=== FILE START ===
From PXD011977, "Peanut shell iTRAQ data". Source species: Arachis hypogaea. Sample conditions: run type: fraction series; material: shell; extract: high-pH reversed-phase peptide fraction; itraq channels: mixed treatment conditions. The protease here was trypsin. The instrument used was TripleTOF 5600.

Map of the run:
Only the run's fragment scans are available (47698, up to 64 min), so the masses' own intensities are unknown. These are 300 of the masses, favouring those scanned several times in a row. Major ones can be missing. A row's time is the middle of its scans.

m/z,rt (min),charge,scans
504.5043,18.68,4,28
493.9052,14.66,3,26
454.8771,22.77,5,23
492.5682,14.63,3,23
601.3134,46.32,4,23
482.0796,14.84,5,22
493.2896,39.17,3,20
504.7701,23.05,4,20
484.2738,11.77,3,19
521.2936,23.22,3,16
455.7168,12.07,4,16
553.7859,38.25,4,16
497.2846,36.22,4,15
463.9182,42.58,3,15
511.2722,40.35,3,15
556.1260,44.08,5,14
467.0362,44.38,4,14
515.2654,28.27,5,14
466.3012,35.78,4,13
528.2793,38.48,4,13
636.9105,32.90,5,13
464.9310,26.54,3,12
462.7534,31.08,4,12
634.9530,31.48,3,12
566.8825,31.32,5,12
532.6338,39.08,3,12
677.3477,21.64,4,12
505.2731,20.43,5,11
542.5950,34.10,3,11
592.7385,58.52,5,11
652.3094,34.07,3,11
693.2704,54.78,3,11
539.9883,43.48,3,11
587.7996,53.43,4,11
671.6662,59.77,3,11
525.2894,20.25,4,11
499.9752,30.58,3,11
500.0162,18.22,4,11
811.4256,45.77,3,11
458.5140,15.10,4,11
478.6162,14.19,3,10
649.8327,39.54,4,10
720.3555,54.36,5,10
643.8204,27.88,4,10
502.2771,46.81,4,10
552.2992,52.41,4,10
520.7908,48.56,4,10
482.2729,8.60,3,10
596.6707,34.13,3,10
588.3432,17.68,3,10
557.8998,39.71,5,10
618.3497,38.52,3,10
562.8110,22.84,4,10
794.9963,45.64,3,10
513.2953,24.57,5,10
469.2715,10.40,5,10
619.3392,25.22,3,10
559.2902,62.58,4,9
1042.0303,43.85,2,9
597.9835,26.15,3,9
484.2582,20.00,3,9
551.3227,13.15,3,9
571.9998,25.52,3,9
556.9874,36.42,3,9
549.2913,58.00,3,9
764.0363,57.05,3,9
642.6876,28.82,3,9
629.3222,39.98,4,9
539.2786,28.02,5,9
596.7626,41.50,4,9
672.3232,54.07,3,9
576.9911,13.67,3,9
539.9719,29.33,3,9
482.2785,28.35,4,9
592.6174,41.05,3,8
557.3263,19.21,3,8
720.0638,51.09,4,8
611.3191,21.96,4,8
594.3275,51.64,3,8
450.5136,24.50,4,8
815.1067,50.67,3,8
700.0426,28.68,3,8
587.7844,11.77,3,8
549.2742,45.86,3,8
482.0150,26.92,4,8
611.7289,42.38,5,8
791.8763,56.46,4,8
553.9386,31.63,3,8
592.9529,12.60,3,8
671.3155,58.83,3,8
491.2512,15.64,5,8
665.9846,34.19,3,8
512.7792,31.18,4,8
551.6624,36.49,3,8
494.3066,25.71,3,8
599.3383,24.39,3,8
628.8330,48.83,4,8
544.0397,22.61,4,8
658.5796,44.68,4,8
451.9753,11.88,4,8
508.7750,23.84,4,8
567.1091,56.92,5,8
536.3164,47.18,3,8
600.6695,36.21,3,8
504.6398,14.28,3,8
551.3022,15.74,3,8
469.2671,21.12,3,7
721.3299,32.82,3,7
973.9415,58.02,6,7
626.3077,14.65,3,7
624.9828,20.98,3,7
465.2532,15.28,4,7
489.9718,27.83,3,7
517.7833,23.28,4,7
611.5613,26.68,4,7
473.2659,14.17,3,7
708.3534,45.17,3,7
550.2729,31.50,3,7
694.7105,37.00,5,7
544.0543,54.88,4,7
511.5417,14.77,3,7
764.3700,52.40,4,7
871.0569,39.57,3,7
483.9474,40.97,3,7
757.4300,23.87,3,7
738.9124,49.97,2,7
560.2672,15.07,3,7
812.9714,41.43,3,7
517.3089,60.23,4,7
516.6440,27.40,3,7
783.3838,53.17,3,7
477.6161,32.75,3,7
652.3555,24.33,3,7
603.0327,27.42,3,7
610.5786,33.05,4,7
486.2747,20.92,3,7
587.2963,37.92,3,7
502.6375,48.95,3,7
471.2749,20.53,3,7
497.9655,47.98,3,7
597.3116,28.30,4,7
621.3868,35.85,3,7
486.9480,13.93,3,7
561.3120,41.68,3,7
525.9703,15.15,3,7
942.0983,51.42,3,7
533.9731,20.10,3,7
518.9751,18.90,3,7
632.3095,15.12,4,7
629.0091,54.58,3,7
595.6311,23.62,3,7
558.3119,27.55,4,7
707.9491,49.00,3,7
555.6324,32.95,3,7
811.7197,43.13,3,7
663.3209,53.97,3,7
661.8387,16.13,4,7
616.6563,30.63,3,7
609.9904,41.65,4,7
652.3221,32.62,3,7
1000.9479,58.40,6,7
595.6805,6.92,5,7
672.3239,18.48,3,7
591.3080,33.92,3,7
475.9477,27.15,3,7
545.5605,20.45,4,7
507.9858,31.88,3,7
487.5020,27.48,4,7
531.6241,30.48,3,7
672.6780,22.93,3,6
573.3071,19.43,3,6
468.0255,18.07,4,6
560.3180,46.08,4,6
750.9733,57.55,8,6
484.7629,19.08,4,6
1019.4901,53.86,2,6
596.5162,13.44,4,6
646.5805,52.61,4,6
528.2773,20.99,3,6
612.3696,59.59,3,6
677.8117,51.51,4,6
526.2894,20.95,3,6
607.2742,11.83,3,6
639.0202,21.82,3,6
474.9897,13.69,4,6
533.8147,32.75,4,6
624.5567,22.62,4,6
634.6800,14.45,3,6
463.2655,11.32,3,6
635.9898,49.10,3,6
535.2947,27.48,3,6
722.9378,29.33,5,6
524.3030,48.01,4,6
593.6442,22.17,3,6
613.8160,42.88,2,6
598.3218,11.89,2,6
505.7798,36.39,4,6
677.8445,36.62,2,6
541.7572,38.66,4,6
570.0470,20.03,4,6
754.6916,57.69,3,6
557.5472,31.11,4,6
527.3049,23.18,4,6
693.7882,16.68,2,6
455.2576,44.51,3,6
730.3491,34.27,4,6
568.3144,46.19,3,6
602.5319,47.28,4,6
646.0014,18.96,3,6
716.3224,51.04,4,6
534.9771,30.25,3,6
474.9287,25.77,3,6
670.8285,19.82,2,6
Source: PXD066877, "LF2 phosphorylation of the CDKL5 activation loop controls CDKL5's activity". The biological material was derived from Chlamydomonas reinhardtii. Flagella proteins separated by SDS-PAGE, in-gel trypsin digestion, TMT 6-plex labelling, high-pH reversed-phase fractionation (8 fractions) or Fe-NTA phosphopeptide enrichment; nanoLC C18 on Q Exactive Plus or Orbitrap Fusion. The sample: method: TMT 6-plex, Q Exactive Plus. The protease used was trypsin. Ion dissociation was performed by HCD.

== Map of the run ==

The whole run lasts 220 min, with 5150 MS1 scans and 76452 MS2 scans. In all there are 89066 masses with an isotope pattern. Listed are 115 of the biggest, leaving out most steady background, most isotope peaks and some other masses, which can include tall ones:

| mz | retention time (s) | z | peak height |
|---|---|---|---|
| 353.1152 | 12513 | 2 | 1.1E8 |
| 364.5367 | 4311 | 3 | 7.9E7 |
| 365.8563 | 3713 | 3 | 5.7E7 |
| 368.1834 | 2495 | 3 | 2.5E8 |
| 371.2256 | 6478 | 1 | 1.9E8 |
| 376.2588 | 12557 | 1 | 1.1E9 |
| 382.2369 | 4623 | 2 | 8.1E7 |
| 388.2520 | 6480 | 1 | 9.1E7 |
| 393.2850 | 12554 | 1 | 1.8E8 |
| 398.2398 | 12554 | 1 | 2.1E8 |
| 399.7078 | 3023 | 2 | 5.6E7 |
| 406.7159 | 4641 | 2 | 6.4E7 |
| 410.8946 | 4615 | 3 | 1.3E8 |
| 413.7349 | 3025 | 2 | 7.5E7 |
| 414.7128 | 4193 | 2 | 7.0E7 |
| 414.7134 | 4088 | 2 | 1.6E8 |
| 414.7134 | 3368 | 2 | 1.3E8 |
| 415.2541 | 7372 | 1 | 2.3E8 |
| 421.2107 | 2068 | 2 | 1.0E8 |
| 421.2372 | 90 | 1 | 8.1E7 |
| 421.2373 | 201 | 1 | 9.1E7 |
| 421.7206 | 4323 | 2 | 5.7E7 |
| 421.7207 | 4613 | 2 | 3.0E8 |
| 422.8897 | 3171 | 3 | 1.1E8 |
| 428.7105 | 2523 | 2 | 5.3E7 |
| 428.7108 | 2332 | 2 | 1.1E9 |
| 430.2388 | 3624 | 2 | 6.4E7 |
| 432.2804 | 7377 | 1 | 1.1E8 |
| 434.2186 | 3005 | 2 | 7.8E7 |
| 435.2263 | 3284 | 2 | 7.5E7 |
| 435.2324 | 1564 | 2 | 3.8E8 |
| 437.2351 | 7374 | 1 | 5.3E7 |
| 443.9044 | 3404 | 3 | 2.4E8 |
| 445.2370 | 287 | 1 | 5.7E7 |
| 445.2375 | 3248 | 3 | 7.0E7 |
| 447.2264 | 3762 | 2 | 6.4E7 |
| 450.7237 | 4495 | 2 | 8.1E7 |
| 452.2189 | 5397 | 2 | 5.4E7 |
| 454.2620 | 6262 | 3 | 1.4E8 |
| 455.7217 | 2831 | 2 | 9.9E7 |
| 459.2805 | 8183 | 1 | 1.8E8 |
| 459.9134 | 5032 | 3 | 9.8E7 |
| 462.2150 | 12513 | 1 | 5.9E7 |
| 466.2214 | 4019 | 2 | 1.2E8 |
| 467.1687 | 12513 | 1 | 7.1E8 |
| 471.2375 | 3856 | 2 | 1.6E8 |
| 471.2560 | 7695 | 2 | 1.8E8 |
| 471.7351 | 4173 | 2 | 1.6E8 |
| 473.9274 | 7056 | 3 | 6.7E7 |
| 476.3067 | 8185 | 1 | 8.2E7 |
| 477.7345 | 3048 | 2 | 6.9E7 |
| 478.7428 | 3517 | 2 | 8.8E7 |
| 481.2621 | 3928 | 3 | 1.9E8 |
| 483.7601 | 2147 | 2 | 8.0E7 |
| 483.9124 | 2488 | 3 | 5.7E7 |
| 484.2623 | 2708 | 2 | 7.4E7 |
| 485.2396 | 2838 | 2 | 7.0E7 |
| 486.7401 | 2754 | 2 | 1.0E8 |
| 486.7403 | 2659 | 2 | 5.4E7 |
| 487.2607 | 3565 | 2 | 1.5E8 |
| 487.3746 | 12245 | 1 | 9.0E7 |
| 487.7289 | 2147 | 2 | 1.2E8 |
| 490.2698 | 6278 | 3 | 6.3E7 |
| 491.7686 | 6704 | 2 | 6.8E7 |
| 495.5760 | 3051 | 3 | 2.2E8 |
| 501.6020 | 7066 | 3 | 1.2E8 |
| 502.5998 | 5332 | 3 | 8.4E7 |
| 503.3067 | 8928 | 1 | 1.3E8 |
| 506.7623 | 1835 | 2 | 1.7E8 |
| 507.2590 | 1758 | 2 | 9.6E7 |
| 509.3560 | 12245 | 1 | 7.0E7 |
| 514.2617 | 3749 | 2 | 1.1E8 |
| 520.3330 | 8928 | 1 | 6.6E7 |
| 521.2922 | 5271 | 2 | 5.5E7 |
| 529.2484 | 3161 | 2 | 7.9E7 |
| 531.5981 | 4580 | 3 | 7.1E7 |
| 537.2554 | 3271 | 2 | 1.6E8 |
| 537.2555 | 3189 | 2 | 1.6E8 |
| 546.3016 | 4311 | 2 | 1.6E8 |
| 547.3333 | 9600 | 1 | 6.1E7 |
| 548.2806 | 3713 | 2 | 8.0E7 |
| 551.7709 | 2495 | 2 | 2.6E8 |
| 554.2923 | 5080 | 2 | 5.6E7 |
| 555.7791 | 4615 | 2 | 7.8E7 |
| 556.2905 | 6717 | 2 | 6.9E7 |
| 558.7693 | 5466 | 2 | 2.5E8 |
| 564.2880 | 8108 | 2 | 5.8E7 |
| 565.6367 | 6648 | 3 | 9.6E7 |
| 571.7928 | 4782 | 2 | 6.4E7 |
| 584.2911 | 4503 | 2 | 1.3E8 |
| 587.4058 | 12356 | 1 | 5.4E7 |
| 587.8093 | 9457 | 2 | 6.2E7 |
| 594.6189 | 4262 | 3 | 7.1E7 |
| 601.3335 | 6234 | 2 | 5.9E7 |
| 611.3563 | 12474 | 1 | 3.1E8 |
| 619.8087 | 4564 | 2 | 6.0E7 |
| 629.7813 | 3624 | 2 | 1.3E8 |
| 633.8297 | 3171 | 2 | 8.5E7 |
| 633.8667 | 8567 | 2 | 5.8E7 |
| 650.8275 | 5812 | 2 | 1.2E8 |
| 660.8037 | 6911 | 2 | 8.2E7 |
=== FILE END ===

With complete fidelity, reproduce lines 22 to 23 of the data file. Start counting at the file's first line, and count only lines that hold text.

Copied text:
515.2654,28.27,5,14
466.3012,35.78,4,13